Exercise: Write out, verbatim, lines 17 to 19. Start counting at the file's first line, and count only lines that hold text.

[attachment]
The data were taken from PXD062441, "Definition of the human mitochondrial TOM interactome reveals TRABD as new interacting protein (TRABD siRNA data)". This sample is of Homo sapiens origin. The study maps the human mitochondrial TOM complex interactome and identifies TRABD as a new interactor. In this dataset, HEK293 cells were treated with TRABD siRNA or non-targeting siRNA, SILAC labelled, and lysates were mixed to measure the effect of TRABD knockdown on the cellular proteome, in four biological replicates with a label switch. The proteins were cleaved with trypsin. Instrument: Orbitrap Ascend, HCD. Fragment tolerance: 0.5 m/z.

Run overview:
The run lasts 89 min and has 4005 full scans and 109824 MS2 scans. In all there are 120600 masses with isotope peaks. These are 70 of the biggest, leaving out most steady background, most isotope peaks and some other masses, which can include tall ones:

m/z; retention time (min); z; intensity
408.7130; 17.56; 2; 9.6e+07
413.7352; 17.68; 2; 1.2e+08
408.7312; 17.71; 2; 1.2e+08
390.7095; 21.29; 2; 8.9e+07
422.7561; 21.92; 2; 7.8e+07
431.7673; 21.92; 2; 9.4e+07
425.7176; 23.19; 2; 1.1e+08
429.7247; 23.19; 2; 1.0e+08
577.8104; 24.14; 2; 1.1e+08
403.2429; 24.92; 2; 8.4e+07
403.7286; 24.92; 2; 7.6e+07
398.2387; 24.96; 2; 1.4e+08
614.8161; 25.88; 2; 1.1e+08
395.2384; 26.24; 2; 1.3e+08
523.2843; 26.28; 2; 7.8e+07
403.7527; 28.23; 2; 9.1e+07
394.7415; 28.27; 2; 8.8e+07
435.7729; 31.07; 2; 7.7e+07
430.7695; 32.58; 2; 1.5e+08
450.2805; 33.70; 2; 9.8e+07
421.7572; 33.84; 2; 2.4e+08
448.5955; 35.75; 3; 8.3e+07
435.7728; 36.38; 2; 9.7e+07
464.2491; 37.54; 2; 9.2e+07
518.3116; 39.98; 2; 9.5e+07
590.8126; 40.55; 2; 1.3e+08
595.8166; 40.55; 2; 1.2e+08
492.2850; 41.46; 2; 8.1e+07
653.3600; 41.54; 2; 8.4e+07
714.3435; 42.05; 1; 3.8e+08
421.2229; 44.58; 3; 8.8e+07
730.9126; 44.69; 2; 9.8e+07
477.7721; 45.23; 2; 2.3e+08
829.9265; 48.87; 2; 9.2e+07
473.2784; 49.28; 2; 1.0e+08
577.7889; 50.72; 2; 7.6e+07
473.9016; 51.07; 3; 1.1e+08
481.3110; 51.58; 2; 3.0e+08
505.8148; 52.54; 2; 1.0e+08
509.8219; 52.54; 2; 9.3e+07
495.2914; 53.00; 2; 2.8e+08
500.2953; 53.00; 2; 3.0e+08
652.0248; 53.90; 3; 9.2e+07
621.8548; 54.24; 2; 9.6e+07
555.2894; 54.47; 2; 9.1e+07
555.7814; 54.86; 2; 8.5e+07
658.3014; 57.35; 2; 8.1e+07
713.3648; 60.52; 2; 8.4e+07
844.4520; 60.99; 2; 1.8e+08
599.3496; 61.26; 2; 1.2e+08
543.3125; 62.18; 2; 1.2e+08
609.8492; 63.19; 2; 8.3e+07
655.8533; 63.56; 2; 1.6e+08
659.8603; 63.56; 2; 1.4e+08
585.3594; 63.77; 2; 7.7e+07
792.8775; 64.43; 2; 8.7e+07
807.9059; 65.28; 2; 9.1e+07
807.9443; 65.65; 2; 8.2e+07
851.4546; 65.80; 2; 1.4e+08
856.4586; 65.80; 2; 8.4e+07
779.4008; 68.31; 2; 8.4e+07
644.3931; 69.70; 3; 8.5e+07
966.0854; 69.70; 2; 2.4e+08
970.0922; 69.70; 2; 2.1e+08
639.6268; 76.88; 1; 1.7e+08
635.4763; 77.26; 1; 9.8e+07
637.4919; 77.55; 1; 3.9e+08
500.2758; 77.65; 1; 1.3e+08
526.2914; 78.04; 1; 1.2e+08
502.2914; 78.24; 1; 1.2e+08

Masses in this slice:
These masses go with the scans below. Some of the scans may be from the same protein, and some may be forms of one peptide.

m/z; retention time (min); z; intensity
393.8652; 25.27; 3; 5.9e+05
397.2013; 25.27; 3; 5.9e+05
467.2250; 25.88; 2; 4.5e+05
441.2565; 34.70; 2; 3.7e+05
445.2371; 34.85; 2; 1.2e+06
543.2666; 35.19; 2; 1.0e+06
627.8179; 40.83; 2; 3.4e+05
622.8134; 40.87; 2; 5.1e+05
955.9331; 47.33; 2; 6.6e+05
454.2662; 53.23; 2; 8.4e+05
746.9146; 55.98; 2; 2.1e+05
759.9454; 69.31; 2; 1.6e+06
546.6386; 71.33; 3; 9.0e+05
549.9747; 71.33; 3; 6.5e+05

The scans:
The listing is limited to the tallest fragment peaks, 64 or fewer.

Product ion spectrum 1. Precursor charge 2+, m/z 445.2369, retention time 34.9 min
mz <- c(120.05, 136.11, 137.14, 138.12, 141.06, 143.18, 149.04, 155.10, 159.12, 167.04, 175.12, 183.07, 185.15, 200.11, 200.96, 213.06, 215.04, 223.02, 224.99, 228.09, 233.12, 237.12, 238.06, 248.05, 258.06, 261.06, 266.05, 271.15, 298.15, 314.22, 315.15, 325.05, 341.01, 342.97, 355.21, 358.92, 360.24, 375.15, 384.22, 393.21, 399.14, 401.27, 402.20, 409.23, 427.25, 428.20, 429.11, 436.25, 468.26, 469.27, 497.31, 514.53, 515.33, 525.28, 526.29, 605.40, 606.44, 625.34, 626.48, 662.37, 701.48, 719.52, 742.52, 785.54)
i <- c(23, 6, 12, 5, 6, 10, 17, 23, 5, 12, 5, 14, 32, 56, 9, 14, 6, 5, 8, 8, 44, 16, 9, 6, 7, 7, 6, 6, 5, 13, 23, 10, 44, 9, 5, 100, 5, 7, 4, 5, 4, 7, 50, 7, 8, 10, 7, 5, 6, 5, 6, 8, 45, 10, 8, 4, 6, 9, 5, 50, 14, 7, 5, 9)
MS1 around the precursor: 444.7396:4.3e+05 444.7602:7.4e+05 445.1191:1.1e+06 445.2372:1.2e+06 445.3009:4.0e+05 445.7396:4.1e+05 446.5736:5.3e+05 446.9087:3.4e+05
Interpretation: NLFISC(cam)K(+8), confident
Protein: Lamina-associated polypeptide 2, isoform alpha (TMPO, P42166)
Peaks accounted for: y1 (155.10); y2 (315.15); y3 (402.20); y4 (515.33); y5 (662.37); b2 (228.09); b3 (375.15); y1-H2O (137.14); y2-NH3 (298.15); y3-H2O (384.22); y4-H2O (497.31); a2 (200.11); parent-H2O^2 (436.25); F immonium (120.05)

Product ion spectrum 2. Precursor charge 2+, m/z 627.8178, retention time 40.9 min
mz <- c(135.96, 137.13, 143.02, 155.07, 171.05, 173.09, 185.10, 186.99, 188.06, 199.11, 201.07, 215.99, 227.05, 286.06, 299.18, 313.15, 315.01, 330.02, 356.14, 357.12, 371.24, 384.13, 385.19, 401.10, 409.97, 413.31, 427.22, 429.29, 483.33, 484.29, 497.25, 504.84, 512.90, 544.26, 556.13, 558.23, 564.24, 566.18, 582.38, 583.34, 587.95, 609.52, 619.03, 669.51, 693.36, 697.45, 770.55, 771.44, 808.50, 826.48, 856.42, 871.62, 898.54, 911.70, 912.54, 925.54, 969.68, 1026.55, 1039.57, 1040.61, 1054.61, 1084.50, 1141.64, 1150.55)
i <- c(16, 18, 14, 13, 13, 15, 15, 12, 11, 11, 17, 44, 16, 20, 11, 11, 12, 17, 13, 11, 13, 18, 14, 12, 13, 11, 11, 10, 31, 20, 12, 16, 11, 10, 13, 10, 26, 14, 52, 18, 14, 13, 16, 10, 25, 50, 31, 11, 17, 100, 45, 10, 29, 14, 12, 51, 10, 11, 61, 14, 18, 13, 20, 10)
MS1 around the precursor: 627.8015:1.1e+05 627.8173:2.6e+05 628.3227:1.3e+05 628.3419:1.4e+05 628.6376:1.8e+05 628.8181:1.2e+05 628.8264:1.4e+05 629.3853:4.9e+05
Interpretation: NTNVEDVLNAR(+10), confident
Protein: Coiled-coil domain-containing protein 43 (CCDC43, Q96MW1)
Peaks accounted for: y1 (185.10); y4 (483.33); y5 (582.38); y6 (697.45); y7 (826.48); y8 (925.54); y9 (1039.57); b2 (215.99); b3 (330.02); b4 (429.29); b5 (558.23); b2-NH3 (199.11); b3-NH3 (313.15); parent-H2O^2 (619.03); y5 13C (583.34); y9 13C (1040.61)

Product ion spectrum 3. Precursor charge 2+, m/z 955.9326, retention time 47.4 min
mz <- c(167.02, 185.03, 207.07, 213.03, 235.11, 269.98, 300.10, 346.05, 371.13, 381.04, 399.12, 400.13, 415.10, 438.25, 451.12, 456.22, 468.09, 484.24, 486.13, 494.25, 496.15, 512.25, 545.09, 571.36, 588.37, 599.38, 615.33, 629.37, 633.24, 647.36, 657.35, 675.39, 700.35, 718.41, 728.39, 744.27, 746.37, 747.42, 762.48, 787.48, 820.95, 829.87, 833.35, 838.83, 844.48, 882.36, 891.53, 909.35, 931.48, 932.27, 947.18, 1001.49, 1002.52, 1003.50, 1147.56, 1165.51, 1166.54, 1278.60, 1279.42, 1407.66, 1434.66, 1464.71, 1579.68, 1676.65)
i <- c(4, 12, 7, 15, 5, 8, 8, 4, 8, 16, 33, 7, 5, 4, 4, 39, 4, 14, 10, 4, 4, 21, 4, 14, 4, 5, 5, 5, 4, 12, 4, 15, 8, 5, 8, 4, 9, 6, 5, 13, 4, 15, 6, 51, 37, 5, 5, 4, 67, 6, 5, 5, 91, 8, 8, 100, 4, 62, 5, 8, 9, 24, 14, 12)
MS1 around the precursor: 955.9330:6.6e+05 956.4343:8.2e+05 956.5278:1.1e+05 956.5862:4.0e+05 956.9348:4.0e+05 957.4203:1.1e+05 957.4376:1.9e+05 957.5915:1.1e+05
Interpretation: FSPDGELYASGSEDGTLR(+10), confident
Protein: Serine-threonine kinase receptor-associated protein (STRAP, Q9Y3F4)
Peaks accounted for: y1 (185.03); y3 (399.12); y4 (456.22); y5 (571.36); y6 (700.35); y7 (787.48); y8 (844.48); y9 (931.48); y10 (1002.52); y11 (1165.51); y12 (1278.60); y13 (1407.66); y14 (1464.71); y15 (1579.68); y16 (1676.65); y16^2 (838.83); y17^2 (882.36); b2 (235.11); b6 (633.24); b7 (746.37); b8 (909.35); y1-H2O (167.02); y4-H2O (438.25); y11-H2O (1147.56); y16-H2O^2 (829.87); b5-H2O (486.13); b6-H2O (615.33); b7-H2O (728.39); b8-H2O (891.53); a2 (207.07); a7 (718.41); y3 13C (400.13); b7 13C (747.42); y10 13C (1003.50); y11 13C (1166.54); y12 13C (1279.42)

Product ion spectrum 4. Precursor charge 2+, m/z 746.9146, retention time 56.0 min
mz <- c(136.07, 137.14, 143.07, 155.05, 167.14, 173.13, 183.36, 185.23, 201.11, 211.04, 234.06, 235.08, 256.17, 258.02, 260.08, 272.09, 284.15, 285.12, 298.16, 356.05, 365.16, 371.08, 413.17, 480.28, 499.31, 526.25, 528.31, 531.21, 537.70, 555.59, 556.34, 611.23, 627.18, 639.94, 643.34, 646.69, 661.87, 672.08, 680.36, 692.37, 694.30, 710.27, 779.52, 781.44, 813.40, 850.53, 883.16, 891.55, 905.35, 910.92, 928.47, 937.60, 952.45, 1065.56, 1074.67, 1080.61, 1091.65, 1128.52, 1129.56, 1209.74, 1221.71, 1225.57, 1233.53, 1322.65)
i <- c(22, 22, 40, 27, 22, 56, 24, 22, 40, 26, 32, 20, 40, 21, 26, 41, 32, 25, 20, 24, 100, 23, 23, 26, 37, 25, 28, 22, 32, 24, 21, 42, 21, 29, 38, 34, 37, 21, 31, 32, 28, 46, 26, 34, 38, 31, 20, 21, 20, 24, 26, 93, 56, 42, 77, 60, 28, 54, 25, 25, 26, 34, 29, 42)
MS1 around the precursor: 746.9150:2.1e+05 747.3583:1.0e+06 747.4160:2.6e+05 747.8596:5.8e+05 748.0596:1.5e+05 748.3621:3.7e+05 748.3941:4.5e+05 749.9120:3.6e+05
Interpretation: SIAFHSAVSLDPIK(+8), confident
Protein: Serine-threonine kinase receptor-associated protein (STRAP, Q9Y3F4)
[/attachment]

614.8161; 25.88; 2; 1.1e+08
395.2384; 26.24; 2; 1.3e+08
523.2843; 26.28; 2; 7.8e+07